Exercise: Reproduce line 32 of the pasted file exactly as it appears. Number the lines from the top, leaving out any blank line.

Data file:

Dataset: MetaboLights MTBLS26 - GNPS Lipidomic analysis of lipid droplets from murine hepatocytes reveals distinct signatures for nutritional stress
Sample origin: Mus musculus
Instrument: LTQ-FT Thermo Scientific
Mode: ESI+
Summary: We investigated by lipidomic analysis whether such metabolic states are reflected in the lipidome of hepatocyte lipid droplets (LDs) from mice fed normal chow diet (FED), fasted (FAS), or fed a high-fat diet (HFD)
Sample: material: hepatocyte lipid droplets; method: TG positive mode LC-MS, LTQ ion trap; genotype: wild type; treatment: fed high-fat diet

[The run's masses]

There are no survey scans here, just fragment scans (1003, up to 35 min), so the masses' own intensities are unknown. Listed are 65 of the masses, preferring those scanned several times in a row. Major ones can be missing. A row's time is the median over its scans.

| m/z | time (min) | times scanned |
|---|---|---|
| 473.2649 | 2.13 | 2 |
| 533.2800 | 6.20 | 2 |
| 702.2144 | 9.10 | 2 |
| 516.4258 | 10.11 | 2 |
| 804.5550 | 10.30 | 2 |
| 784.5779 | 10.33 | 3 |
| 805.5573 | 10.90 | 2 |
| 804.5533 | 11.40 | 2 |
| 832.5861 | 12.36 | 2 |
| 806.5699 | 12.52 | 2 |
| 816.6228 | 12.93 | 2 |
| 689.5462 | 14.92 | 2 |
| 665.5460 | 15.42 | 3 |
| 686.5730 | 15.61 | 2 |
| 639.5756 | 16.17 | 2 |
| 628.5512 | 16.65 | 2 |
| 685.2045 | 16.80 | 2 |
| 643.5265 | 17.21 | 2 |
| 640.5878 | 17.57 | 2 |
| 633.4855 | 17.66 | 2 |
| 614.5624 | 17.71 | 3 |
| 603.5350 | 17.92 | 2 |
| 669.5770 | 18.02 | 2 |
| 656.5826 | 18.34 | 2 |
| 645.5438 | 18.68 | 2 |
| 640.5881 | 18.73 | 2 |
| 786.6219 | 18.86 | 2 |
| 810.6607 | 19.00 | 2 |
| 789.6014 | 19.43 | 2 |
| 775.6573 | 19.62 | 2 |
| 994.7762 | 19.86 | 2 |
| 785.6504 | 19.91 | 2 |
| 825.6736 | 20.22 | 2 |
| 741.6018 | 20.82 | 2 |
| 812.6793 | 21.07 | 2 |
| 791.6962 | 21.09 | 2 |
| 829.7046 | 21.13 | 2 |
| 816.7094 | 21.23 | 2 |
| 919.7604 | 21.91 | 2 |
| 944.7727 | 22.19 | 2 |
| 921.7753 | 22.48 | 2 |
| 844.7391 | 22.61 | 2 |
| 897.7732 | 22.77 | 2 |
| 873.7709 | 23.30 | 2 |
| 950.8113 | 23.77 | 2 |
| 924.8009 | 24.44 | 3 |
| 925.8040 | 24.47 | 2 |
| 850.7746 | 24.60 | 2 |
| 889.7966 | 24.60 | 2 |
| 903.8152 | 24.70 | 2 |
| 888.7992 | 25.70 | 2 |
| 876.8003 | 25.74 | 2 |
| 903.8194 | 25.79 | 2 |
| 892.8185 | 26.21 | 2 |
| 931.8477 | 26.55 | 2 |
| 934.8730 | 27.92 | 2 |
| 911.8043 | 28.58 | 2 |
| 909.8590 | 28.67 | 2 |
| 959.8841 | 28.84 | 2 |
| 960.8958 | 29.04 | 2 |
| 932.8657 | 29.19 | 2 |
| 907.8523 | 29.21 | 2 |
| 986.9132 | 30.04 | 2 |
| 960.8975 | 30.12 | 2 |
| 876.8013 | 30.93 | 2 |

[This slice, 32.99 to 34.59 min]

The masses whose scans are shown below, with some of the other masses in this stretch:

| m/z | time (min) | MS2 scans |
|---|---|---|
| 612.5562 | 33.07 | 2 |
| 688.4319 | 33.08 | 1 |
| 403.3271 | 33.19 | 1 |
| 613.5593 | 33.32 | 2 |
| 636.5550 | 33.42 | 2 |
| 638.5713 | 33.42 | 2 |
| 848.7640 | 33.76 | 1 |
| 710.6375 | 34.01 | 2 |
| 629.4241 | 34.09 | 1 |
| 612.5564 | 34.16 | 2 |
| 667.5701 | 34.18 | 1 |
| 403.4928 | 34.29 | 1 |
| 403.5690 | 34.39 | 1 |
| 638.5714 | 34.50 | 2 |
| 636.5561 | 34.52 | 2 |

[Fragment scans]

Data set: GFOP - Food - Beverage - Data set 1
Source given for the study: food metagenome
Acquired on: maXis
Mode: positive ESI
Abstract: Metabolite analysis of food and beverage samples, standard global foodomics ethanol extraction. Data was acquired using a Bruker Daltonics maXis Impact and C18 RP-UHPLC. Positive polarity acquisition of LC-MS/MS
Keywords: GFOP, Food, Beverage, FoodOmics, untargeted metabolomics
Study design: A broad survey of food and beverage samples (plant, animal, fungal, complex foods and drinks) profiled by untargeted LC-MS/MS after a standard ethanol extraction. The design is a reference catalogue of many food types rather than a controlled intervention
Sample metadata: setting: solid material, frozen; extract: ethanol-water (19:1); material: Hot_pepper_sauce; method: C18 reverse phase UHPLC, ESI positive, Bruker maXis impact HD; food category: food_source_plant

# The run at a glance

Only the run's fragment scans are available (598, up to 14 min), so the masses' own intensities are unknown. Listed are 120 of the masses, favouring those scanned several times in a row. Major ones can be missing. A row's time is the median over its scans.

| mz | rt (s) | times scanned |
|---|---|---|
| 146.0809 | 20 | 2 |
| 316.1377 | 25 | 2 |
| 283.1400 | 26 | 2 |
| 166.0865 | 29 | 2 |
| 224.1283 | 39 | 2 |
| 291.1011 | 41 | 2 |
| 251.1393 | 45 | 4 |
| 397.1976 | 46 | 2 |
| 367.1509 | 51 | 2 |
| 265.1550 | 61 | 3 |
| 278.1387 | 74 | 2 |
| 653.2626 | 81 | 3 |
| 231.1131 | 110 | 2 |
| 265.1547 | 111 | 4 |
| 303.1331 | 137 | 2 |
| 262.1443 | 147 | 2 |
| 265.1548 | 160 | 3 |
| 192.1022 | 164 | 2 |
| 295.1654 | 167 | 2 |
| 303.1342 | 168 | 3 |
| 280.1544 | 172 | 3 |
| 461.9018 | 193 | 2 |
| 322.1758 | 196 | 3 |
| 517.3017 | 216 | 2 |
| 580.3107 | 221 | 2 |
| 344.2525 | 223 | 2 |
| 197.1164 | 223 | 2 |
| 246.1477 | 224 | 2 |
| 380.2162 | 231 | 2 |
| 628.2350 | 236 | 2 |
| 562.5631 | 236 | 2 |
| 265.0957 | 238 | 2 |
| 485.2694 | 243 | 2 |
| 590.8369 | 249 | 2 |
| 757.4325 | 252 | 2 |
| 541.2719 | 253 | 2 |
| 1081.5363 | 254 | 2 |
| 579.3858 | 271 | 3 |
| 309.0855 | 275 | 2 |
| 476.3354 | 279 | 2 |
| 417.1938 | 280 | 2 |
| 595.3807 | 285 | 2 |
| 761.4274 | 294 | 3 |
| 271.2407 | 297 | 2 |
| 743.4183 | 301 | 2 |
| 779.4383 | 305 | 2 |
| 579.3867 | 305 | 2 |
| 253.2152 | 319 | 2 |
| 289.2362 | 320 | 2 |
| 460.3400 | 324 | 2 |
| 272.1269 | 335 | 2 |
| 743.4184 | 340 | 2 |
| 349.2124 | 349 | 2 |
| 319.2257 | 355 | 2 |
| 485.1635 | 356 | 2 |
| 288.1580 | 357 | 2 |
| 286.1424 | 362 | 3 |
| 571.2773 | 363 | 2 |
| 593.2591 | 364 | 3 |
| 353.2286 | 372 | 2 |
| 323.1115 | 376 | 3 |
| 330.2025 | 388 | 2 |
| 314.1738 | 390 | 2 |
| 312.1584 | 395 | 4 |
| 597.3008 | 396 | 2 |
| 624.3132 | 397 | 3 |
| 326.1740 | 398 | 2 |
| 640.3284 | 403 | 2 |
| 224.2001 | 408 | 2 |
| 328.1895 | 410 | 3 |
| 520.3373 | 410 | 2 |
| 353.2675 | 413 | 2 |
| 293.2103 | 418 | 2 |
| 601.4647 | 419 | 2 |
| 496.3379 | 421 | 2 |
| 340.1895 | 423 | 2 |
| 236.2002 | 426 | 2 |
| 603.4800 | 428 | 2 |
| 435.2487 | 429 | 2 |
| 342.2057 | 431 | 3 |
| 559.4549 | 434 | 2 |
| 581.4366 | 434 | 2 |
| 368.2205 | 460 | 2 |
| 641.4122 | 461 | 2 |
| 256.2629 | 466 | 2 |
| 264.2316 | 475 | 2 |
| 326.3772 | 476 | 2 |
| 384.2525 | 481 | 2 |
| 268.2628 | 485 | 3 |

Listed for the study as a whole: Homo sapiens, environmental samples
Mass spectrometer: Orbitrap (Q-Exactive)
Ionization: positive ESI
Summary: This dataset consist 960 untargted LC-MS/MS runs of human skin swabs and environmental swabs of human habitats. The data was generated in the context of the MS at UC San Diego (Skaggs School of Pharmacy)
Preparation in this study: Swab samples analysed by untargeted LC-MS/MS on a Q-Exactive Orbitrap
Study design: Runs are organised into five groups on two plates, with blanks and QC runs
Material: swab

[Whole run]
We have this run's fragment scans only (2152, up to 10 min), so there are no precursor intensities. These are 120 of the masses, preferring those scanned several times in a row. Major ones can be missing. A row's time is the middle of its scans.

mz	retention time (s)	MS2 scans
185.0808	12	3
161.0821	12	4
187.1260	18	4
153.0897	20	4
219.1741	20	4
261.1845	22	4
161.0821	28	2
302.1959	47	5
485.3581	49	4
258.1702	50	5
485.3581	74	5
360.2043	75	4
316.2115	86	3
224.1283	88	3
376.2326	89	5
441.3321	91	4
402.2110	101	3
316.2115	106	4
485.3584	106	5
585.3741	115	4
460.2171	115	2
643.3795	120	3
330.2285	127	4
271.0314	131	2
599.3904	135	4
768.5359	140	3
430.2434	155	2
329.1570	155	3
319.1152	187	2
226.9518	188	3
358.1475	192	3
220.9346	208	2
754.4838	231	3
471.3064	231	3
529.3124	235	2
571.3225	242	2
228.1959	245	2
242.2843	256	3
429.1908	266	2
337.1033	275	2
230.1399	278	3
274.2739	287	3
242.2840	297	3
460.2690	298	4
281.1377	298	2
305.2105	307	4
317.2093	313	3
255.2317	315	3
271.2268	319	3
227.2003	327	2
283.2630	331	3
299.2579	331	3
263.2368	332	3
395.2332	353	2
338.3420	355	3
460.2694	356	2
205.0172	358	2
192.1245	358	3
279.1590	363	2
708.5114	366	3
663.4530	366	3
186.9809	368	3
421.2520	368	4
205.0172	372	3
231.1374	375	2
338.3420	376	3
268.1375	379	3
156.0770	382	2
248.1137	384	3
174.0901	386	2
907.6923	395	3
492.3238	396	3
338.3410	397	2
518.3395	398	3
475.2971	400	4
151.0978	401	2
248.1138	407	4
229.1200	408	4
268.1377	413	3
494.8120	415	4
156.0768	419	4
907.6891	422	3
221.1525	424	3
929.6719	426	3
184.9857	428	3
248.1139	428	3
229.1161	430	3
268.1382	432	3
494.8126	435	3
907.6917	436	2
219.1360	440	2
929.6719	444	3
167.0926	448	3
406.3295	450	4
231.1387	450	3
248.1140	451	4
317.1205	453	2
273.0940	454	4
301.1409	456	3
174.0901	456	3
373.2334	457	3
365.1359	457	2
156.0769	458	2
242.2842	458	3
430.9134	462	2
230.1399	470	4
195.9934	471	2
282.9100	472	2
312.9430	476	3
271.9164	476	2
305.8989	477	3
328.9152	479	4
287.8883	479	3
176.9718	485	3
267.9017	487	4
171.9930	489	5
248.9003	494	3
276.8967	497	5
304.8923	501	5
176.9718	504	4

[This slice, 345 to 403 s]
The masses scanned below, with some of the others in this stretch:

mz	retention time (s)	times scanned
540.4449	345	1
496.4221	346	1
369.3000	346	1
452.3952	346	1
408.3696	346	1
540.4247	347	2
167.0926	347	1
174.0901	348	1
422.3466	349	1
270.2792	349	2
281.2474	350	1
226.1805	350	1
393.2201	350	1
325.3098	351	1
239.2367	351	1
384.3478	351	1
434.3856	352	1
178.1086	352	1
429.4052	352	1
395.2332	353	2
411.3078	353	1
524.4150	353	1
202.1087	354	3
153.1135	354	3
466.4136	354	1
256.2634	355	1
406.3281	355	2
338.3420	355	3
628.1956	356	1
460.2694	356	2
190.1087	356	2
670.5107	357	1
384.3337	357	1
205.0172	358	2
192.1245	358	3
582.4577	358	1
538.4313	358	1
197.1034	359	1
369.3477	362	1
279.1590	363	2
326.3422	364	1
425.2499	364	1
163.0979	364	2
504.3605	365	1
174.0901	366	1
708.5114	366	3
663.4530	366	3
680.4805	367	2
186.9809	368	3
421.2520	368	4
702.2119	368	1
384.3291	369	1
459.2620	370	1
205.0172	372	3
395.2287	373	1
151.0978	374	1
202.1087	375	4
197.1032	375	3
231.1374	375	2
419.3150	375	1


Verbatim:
| 603.5350 | 17.92 | 2 |